The Tarot Work of Arnell Ando - Essay by Paula Gibby

L’Invitation au Voyage  (C. Baudelaire)

Mon enfant, ma soeur                                             My child, my sister
Songe a la douceur                                                 Think how sweet it would be
D’aller la-bas vivre ensemble,                                 To go down there, to live together
Aimer a loisir,                                                         To love free from care,
Aimer et mourir                                                      To love and to die
Aux pays qui te ressemble!**                                 In the land that resembles you!

Beauttiful words, aren’t they? An invitation to a voyage. A journey.

I will tell you that I sat down in front of my computer a couple of weeks ago with the intent to produce a review of Arnell Ando’s "Hero’s Journey Tarot" (hereafter referred to as the HJT). This was to be the culmination of  years of intensive study and comparing of the HJT cards to Arnell’s other exquisite work, the "Transformational Tarot".

What you have before you now is not just a review. Rather, it is an analysis, in my own words and without benefit of talking with Arnell, of my experiences with her tarot cards and what I have gained from studying them. It is a lengthy article because Arnell’s work is intricate, many-layered, and unforgettable. I find that I cannot possibly do justice to it with just a few paragraphs discussing card size, materials used, and packaging. When someone puts her life in front of you for you to "read", well, I think the least that can be done is to recognize it and give it the respect such a brave revelation is due.

And so, please, I invite you to take a journey with me. A journey into the work of Arnell Ando. A journey that, hopefully, will take you deep into the images. A reverie that will bring them to life so that they can reveal their stories to you.

As they have to me.

This is your Invitation to a Voyage.

The Beginning of the Journey…A Deck Arrives and a Puzzle Surfaces

I remember when I first heard that Arnell was making her personal deck available for sale. At that time, in 1998, it didn’t even have a name. It was just Arnell’s personal deck. So many of her admirers had requested it, she agreed to make it available in the same format as her own original…a set of 78 handmade, laminated cards. The price was, at the time, more than I had ever paid for a deck. I hesitated (for one day) and then I took a couple of extra Christmas soloist jobs to get the money to pay for it. I sent off the check and waited.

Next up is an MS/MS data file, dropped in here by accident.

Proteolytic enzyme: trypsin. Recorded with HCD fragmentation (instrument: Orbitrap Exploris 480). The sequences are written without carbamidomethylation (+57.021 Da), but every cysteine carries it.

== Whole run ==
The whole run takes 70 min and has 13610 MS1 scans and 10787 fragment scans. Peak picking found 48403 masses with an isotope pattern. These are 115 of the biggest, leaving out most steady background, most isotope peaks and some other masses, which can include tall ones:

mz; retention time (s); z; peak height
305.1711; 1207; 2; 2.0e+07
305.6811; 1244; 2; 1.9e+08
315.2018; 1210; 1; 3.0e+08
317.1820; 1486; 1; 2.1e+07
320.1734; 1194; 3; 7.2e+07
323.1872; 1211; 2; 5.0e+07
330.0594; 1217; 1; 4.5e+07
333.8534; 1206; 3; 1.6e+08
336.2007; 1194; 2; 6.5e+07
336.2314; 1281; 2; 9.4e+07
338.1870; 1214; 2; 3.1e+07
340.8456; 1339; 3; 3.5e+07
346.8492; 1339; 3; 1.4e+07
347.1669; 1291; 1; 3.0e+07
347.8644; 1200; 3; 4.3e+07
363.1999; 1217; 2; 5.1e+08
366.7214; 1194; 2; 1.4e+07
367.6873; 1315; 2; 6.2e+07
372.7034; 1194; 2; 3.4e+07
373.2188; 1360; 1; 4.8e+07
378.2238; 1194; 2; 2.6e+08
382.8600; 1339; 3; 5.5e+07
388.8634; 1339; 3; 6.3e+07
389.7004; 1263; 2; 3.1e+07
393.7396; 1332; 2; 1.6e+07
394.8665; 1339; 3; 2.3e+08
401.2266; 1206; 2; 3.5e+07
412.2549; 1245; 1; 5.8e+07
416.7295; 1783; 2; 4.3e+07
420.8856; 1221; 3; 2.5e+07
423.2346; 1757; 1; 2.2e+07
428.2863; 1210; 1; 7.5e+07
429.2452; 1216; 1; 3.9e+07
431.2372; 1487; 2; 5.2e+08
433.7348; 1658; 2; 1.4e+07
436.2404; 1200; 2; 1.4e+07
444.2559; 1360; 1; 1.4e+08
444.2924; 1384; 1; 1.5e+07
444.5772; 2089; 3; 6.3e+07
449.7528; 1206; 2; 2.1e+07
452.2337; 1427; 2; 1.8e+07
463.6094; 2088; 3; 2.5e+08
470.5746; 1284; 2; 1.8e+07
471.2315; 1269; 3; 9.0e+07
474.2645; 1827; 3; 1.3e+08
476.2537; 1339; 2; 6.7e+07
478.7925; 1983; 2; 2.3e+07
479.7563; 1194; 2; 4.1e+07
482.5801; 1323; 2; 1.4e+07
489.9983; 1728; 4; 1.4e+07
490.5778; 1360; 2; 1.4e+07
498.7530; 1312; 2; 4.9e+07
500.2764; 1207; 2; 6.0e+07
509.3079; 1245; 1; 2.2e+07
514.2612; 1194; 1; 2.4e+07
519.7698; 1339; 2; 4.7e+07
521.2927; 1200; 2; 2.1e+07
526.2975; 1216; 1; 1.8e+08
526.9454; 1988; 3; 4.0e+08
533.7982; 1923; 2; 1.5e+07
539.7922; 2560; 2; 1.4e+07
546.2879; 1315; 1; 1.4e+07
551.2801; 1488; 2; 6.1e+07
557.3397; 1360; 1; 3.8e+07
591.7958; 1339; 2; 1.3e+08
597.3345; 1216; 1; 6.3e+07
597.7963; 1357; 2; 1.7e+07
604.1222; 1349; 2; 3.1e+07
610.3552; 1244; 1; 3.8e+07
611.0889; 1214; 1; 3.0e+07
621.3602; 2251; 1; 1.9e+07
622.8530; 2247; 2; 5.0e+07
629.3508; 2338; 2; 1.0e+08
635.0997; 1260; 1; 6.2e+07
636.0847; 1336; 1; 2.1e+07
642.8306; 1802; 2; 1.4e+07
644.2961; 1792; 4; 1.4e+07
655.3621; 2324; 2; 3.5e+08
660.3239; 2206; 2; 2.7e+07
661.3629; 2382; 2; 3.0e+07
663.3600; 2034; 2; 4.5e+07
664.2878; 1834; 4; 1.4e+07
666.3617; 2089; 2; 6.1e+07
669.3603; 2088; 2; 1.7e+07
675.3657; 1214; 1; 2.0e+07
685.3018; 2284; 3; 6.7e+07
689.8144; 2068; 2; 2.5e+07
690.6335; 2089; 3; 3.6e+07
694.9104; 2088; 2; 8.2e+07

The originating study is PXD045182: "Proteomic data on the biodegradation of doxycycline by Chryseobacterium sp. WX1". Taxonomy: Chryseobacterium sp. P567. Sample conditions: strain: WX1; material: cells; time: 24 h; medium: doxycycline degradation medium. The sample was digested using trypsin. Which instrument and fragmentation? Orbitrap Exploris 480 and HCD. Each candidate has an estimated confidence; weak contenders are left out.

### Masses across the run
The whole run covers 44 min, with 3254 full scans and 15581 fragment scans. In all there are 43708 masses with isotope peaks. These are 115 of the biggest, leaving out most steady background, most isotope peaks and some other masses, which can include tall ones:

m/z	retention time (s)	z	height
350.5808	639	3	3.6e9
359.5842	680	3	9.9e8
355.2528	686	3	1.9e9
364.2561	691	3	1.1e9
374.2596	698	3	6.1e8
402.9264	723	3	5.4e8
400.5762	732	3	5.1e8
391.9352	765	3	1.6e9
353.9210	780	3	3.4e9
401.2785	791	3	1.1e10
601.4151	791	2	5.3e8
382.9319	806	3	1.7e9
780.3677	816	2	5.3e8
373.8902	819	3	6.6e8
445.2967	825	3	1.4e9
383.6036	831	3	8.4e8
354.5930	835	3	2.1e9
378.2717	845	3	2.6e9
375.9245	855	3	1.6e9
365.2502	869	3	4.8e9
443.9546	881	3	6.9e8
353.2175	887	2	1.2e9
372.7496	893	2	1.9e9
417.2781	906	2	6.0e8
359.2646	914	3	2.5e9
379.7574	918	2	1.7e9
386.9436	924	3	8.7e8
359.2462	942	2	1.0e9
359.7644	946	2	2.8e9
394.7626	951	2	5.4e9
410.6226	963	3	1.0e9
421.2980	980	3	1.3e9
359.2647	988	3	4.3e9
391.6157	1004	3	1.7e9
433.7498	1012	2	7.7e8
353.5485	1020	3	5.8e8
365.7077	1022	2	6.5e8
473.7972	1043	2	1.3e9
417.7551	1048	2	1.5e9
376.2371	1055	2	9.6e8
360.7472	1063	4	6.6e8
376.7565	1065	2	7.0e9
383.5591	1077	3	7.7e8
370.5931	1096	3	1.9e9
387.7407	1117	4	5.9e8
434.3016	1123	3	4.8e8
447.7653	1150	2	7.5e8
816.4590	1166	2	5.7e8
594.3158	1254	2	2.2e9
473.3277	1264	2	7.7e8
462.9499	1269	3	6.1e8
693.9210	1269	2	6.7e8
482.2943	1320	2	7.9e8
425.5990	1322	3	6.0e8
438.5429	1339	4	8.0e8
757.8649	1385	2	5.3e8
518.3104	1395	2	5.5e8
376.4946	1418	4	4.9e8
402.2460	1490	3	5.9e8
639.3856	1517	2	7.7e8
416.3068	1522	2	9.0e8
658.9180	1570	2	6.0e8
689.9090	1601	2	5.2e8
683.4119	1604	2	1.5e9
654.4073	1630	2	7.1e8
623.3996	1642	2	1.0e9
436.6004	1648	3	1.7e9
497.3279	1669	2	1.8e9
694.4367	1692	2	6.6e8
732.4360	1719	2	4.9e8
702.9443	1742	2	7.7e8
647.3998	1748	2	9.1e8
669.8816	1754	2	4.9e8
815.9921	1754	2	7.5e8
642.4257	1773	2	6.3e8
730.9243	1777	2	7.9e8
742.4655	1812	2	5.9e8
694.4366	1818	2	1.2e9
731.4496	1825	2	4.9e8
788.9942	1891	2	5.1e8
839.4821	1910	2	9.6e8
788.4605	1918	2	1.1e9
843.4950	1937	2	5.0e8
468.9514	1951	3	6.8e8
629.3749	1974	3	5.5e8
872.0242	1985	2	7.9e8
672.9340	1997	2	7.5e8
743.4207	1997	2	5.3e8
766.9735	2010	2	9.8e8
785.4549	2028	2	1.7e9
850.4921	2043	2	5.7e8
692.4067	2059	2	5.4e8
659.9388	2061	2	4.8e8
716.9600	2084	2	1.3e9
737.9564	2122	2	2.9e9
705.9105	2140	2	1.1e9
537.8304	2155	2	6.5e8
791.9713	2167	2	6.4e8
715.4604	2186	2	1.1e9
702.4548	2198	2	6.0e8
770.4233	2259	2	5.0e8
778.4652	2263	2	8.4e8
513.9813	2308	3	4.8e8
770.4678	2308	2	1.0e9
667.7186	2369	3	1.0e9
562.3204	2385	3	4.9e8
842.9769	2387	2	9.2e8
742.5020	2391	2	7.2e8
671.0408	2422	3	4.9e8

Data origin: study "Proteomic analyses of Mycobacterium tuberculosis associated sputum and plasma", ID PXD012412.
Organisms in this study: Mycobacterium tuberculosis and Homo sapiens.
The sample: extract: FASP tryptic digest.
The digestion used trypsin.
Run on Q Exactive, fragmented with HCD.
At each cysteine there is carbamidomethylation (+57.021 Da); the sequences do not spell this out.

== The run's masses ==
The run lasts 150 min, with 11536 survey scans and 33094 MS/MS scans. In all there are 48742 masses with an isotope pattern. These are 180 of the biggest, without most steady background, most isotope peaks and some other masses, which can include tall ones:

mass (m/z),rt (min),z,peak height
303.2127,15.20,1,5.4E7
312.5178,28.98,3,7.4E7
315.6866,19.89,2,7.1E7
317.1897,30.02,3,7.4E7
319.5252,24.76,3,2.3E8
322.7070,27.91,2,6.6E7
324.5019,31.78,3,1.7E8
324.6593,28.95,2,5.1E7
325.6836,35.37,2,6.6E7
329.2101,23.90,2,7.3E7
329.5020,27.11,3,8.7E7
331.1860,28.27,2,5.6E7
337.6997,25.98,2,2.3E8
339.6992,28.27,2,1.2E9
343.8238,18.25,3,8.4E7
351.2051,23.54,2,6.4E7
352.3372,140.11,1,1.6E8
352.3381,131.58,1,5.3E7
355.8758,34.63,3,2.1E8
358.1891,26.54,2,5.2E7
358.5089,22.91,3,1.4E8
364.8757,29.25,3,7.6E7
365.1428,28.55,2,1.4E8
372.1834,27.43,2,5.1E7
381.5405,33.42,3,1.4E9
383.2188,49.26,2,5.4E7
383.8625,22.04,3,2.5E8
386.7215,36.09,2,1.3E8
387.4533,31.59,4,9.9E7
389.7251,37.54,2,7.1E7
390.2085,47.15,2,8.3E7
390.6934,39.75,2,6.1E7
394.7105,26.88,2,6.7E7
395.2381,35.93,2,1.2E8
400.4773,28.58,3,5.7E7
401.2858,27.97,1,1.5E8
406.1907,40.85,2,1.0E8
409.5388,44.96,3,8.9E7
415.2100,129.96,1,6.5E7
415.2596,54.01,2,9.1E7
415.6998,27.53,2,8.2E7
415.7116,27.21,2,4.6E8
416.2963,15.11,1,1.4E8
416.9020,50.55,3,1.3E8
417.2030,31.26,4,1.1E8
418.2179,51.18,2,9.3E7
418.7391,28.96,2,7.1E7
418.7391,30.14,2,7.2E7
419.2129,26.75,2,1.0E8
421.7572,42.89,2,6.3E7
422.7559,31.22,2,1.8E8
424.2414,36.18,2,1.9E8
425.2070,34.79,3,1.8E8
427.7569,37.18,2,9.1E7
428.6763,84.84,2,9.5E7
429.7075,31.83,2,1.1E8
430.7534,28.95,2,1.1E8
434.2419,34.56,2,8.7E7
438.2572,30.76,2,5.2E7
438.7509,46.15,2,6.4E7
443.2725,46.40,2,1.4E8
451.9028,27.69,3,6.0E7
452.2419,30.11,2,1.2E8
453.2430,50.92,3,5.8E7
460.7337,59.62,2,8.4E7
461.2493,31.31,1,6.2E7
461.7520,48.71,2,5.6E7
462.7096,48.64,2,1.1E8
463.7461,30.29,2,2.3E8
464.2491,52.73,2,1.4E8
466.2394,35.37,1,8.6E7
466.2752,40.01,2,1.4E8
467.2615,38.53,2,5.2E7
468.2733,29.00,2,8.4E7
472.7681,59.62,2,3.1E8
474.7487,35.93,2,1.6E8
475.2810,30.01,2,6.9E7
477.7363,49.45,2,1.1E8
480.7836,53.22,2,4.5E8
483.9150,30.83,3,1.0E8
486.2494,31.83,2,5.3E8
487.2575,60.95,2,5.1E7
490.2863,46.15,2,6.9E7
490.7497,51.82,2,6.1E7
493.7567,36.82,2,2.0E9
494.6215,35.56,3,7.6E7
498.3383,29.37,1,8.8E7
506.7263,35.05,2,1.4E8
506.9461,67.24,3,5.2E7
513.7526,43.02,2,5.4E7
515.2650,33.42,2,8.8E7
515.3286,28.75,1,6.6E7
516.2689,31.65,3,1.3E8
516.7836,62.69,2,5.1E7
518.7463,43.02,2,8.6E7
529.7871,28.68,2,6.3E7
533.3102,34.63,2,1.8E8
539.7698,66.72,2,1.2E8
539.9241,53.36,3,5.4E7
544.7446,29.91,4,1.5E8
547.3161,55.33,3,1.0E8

I remember that it arrived so quickly. I remember it as if it were yesterday. Those of you who have ever had the pleasure of receiving anything from Arnell will know of what I speak when I say that even the outer packing box was a thing of beauty. If you think Arnell saves her artistry for what’s inside the box, you are mistaken. Stamps and collage pieces adorn a box that even the postal workers can admire and enjoy. Which my postman did, by the way.

When I opened the box, fresh wonders emerged. Inside was a cigar box…poor words to describe the form it had taken in Arnell’s gifted hands. The entire box was covered with collage art. Tiny images of the Rider-Waite cards danced around the perimeter. Other images flowed from one into the next. I recognized some of the serene images from the Transformational Tarot, a thing of beauty which had kept me occupied for quite some time. I turned to the handmade book and read the personalized note, along with a postcard, wherein Arnell modestly hoped that I would like what she has called the "wild and uninhibited older sister" to the Transformational deck. Then I turned towards the box once again, opened it carefully, removed the delicately folded purple tissue paper and found the cards themselves.

Handmade decks are very common now, but in 1998, they weren’t. This was my first experience of such a deck and I was amazed. Delicate, yet sturdy. The next thing that impressed me was the size of the cards(2 ¾ x 4 ¾). Arnell’s collage art is so amazing that I have always lamented the petite size of the Transformational cards. The cards of the "personal deck" were large and so tactile. I still, after two years, find myself running my fingers over them.

So began my exploration of what later came to be known as the Hero’s Journey Tarot. And, after a few months of sheer enjoyment and admiration devoted exclusively to the HJT, I pulled out the Transformational Tarot and placed the cards side by side.

What presented itself to me was the beginning of a very interesting "puzzle", which sent me on an internal series of meditations and studies which have occupied me for a couple of years now.

What was the puzzle?

Well, I had heard indirectly that the reason Arnell changed her own "personal" deck (the HJT) was primarily because of the copyright issues involved in some of its artwork. This had always sounded good…made a lot of sense. But as I studied the two sets of cards, this theory just didn’t hold water.

While that may have had some small part in the creation of the Transformational, I honestly don’t see that this was the definitive reason. Arnell, talented artist that she is, could have easily adapted some of the HJT cards, removed the copyrighted material and produced the deck with much less effort than what she obviously put into the publication of the Transformational.